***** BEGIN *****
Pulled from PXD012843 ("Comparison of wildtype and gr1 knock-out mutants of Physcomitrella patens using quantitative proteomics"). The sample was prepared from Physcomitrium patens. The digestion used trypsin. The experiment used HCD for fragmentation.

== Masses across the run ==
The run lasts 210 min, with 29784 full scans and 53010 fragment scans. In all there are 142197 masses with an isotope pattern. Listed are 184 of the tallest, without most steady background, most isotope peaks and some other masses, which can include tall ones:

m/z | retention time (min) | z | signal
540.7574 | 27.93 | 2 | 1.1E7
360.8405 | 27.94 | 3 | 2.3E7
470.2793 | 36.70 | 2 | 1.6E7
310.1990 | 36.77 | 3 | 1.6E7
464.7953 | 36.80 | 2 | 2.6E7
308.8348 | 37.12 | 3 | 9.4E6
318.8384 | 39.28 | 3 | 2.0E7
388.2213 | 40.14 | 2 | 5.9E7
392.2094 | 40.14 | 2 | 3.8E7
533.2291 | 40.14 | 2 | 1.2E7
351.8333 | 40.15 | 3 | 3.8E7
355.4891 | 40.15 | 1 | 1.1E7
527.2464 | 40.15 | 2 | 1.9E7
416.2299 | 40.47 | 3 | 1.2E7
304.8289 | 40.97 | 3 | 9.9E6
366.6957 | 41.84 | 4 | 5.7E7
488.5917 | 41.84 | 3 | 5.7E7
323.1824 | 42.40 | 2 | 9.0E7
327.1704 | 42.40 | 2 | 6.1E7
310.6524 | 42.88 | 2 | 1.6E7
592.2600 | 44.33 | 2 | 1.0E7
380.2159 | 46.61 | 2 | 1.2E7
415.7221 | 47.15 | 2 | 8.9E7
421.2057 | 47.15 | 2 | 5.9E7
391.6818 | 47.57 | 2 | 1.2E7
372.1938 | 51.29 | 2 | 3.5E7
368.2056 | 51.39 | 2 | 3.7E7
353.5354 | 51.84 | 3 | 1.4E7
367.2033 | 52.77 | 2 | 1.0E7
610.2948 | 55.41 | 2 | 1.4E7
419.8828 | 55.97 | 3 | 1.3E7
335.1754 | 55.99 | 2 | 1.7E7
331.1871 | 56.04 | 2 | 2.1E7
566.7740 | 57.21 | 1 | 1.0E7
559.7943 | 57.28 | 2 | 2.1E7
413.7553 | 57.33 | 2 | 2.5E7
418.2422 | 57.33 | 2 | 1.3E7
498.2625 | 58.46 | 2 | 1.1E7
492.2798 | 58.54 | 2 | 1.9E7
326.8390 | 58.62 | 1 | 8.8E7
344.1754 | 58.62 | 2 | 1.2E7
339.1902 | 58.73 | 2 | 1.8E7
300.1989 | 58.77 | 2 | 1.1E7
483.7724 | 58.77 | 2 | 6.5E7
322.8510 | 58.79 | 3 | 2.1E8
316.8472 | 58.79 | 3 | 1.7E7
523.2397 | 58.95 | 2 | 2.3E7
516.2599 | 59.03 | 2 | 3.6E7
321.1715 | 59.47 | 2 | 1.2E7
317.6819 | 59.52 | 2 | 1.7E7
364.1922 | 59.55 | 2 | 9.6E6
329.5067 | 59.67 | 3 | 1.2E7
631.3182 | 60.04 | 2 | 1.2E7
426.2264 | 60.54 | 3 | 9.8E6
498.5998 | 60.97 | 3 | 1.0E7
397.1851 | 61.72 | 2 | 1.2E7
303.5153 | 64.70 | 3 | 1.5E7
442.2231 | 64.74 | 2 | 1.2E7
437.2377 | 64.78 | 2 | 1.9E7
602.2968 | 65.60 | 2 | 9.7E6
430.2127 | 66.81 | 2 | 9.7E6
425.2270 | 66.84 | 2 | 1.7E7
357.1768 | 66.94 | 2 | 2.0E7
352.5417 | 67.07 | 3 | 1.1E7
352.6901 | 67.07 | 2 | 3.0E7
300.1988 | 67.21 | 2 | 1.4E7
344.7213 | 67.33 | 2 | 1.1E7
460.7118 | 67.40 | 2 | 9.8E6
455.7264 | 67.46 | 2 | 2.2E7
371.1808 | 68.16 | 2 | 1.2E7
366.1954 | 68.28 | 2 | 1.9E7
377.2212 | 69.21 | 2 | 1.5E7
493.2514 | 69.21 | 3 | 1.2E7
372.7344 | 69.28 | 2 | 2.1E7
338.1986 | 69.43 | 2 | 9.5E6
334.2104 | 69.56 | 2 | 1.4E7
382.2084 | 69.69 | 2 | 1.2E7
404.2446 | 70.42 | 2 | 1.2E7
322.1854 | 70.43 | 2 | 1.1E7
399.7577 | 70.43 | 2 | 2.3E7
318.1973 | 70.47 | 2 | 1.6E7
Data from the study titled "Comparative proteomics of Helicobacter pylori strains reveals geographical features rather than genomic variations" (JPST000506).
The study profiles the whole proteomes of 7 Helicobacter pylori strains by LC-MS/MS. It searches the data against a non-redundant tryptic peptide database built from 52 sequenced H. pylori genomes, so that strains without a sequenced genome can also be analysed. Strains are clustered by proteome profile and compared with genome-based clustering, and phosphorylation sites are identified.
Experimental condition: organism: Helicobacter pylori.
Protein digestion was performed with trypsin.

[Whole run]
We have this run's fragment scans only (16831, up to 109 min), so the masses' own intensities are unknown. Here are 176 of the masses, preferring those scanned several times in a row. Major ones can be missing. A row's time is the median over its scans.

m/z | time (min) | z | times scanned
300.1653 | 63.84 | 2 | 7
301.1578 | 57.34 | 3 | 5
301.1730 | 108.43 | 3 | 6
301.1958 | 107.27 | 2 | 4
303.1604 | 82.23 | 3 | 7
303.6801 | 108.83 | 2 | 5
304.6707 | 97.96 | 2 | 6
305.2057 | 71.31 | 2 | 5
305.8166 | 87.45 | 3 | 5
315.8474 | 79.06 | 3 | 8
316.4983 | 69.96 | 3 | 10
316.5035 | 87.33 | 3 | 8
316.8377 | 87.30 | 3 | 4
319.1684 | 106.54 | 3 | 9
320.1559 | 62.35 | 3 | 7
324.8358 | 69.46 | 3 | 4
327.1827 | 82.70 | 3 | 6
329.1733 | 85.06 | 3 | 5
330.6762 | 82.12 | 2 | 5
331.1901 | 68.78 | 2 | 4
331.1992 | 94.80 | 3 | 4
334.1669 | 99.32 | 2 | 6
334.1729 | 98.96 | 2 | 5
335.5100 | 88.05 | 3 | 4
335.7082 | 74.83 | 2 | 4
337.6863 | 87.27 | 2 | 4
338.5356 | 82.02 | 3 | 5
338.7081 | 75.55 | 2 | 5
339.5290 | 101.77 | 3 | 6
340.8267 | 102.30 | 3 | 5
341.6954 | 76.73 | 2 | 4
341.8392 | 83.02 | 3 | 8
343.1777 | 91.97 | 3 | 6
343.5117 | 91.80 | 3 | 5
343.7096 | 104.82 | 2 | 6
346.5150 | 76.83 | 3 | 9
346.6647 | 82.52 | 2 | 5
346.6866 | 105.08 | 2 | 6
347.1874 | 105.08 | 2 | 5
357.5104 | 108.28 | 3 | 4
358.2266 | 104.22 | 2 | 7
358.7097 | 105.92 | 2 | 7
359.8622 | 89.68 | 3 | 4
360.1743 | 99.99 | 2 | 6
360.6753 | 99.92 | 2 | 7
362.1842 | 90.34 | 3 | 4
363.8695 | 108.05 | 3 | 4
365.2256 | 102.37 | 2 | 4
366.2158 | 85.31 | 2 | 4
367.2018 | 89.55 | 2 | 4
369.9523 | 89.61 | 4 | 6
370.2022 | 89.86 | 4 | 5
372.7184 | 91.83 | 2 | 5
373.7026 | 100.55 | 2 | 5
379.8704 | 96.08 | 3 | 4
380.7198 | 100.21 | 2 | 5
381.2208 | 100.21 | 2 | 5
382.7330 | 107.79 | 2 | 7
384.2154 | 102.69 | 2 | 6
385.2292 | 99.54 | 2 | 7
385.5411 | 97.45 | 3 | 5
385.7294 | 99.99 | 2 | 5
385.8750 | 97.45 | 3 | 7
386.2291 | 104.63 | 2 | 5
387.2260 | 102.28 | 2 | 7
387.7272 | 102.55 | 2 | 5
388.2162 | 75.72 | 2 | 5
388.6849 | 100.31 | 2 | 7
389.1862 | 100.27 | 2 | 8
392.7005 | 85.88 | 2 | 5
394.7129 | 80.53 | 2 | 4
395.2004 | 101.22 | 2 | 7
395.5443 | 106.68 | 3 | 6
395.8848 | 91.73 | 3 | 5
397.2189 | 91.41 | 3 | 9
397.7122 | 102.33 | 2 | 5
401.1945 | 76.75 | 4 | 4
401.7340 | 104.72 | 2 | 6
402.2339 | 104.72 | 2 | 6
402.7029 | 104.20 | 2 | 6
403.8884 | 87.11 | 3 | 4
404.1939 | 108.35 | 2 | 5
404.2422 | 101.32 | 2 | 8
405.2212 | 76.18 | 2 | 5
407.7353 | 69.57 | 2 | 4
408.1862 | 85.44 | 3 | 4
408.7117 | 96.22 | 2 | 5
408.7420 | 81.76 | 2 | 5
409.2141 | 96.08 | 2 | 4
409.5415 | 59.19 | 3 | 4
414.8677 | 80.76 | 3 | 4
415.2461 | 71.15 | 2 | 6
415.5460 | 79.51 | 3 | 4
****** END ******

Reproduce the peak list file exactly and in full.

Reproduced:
Pulled from PXD012843 ("Comparison of wildtype and gr1 knock-out mutants of Physcomitrella patens using quantitative proteomics"). The sample was prepared from Physcomitrium patens. The digestion used trypsin. The experiment used HCD for fragmentation.

== Masses across the run ==
The run lasts 210 min, with 29784 full scans and 53010 fragment scans. In all there are 142197 masses with an isotope pattern. Listed are 184 of the tallest, without most steady background, most isotope peaks and some other masses, which can include tall ones:

m/z | retention time (min) | z | signal
540.7574 | 27.93 | 2 | 1.1E7
360.8405 | 27.94 | 3 | 2.3E7
470.2793 | 36.70 | 2 | 1.6E7
310.1990 | 36.77 | 3 | 1.6E7
464.7953 | 36.80 | 2 | 2.6E7
308.8348 | 37.12 | 3 | 9.4E6
318.8384 | 39.28 | 3 | 2.0E7
388.2213 | 40.14 | 2 | 5.9E7
392.2094 | 40.14 | 2 | 3.8E7
533.2291 | 40.14 | 2 | 1.2E7
351.8333 | 40.15 | 3 | 3.8E7
355.4891 | 40.15 | 1 | 1.1E7
527.2464 | 40.15 | 2 | 1.9E7
416.2299 | 40.47 | 3 | 1.2E7
304.8289 | 40.97 | 3 | 9.9E6
366.6957 | 41.84 | 4 | 5.7E7
488.5917 | 41.84 | 3 | 5.7E7
323.1824 | 42.40 | 2 | 9.0E7
327.1704 | 42.40 | 2 | 6.1E7
310.6524 | 42.88 | 2 | 1.6E7
592.2600 | 44.33 | 2 | 1.0E7
380.2159 | 46.61 | 2 | 1.2E7
415.7221 | 47.15 | 2 | 8.9E7
421.2057 | 47.15 | 2 | 5.9E7
391.6818 | 47.57 | 2 | 1.2E7
372.1938 | 51.29 | 2 | 3.5E7
368.2056 | 51.39 | 2 | 3.7E7
353.5354 | 51.84 | 3 | 1.4E7
367.2033 | 52.77 | 2 | 1.0E7
610.2948 | 55.41 | 2 | 1.4E7
419.8828 | 55.97 | 3 | 1.3E7
335.1754 | 55.99 | 2 | 1.7E7
331.1871 | 56.04 | 2 | 2.1E7
566.7740 | 57.21 | 1 | 1.0E7
559.7943 | 57.28 | 2 | 2.1E7
413.7553 | 57.33 | 2 | 2.5E7
418.2422 | 57.33 | 2 | 1.3E7
498.2625 | 58.46 | 2 | 1.1E7
492.2798 | 58.54 | 2 | 1.9E7
326.8390 | 58.62 | 1 | 8.8E7
344.1754 | 58.62 | 2 | 1.2E7
339.1902 | 58.73 | 2 | 1.8E7
300.1989 | 58.77 | 2 | 1.1E7
483.7724 | 58.77 | 2 | 6.5E7
322.8510 | 58.79 | 3 | 2.1E8
316.8472 | 58.79 | 3 | 1.7E7
523.2397 | 58.95 | 2 | 2.3E7
516.2599 | 59.03 | 2 | 3.6E7
321.1715 | 59.47 | 2 | 1.2E7
317.6819 | 59.52 | 2 | 1.7E7
364.1922 | 59.55 | 2 | 9.6E6
329.5067 | 59.67 | 3 | 1.2E7
631.3182 | 60.04 | 2 | 1.2E7
426.2264 | 60.54 | 3 | 9.8E6
498.5998 | 60.97 | 3 | 1.0E7
397.1851 | 61.72 | 2 | 1.2E7
303.5153 | 64.70 | 3 | 1.5E7
442.2231 | 64.74 | 2 | 1.2E7
437.2377 | 64.78 | 2 | 1.9E7
602.2968 | 65.60 | 2 | 9.7E6
430.2127 | 66.81 | 2 | 9.7E6
425.2270 | 66.84 | 2 | 1.7E7
357.1768 | 66.94 | 2 | 2.0E7
352.5417 | 67.07 | 3 | 1.1E7
352.6901 | 67.07 | 2 | 3.0E7
300.1988 | 67.21 | 2 | 1.4E7
344.7213 | 67.33 | 2 | 1.1E7
460.7118 | 67.40 | 2 | 9.8E6
455.7264 | 67.46 | 2 | 2.2E7
371.1808 | 68.16 | 2 | 1.2E7
366.1954 | 68.28 | 2 | 1.9E7
377.2212 | 69.21 | 2 | 1.5E7
493.2514 | 69.21 | 3 | 1.2E7
372.7344 | 69.28 | 2 | 2.1E7
338.1986 | 69.43 | 2 | 9.5E6
334.2104 | 69.56 | 2 | 1.4E7
382.2084 | 69.69 | 2 | 1.2E7
404.2446 | 70.42 | 2 | 1.2E7
322.1854 | 70.43 | 2 | 1.1E7
399.7577 | 70.43 | 2 | 2.3E7
318.1973 | 70.47 | 2 | 1.6E7
Data from the study titled "Comparative proteomics of Helicobacter pylori strains reveals geographical features rather than genomic variations" (JPST000506).
The study profiles the whole proteomes of 7 Helicobacter pylori strains by LC-MS/MS. It searches the data against a non-redundant tryptic peptide database built from 52 sequenced H. pylori genomes, so that strains without a sequenced genome can also be analysed. Strains are clustered by proteome profile and compared with genome-based clustering, and phosphorylation sites are identified.
Experimental condition: organism: Helicobacter pylori.
Protein digestion was performed with trypsin.

[Whole run]
We have this run's fragment scans only (16831, up to 109 min), so the masses' own intensities are unknown. Here are 176 of the masses, preferring those scanned several times in a row. Major ones can be missing. A row's time is the median over its scans.

m/z | time (min) | z | times scanned
300.1653 | 63.84 | 2 | 7
301.1578 | 57.34 | 3 | 5
301.1730 | 108.43 | 3 | 6
301.1958 | 107.27 | 2 | 4
303.1604 | 82.23 | 3 | 7
303.6801 | 108.83 | 2 | 5
304.6707 | 97.96 | 2 | 6
305.2057 | 71.31 | 2 | 5
305.8166 | 87.45 | 3 | 5
315.8474 | 79.06 | 3 | 8
316.4983 | 69.96 | 3 | 10
316.5035 | 87.33 | 3 | 8
316.8377 | 87.30 | 3 | 4
319.1684 | 106.54 | 3 | 9
320.1559 | 62.35 | 3 | 7
324.8358 | 69.46 | 3 | 4
327.1827 | 82.70 | 3 | 6
329.1733 | 85.06 | 3 | 5
330.6762 | 82.12 | 2 | 5
331.1901 | 68.78 | 2 | 4
331.1992 | 94.80 | 3 | 4
334.1669 | 99.32 | 2 | 6
334.1729 | 98.96 | 2 | 5
335.5100 | 88.05 | 3 | 4
335.7082 | 74.83 | 2 | 4
337.6863 | 87.27 | 2 | 4
338.5356 | 82.02 | 3 | 5
338.7081 | 75.55 | 2 | 5
339.5290 | 101.77 | 3 | 6
340.8267 | 102.30 | 3 | 5
341.6954 | 76.73 | 2 | 4
341.8392 | 83.02 | 3 | 8
343.1777 | 91.97 | 3 | 6
343.5117 | 91.80 | 3 | 5
343.7096 | 104.82 | 2 | 6
346.5150 | 76.83 | 3 | 9
346.6647 | 82.52 | 2 | 5
346.6866 | 105.08 | 2 | 6
347.1874 | 105.08 | 2 | 5
357.5104 | 108.28 | 3 | 4
358.2266 | 104.22 | 2 | 7
358.7097 | 105.92 | 2 | 7
359.8622 | 89.68 | 3 | 4
360.1743 | 99.99 | 2 | 6
360.6753 | 99.92 | 2 | 7
362.1842 | 90.34 | 3 | 4
363.8695 | 108.05 | 3 | 4
365.2256 | 102.37 | 2 | 4
366.2158 | 85.31 | 2 | 4
367.2018 | 89.55 | 2 | 4
369.9523 | 89.61 | 4 | 6
370.2022 | 89.86 | 4 | 5
372.7184 | 91.83 | 2 | 5
373.7026 | 100.55 | 2 | 5
379.8704 | 96.08 | 3 | 4
380.7198 | 100.21 | 2 | 5
381.2208 | 100.21 | 2 | 5
382.7330 | 107.79 | 2 | 7
384.2154 | 102.69 | 2 | 6
385.2292 | 99.54 | 2 | 7
385.5411 | 97.45 | 3 | 5
385.7294 | 99.99 | 2 | 5
385.8750 | 97.45 | 3 | 7
386.2291 | 104.63 | 2 | 5
387.2260 | 102.28 | 2 | 7
387.7272 | 102.55 | 2 | 5
388.2162 | 75.72 | 2 | 5
388.6849 | 100.31 | 2 | 7
389.1862 | 100.27 | 2 | 8
392.7005 | 85.88 | 2 | 5
394.7129 | 80.53 | 2 | 4
395.2004 | 101.22 | 2 | 7
395.5443 | 106.68 | 3 | 6
395.8848 | 91.73 | 3 | 5
397.2189 | 91.41 | 3 | 9
397.7122 | 102.33 | 2 | 5
401.1945 | 76.75 | 4 | 4
401.7340 | 104.72 | 2 | 6
402.2339 | 104.72 | 2 | 6
402.7029 | 104.20 | 2 | 6
403.8884 | 87.11 | 3 | 4
404.1939 | 108.35 | 2 | 5
404.2422 | 101.32 | 2 | 8
405.2212 | 76.18 | 2 | 5
407.7353 | 69.57 | 2 | 4
408.1862 | 85.44 | 3 | 4
408.7117 | 96.22 | 2 | 5
408.7420 | 81.76 | 2 | 5
409.2141 | 96.08 | 2 | 4
409.5415 | 59.19 | 3 | 4
414.8677 | 80.76 | 3 | 4
415.2461 | 71.15 | 2 | 6
415.5460 | 79.51 | 3 | 4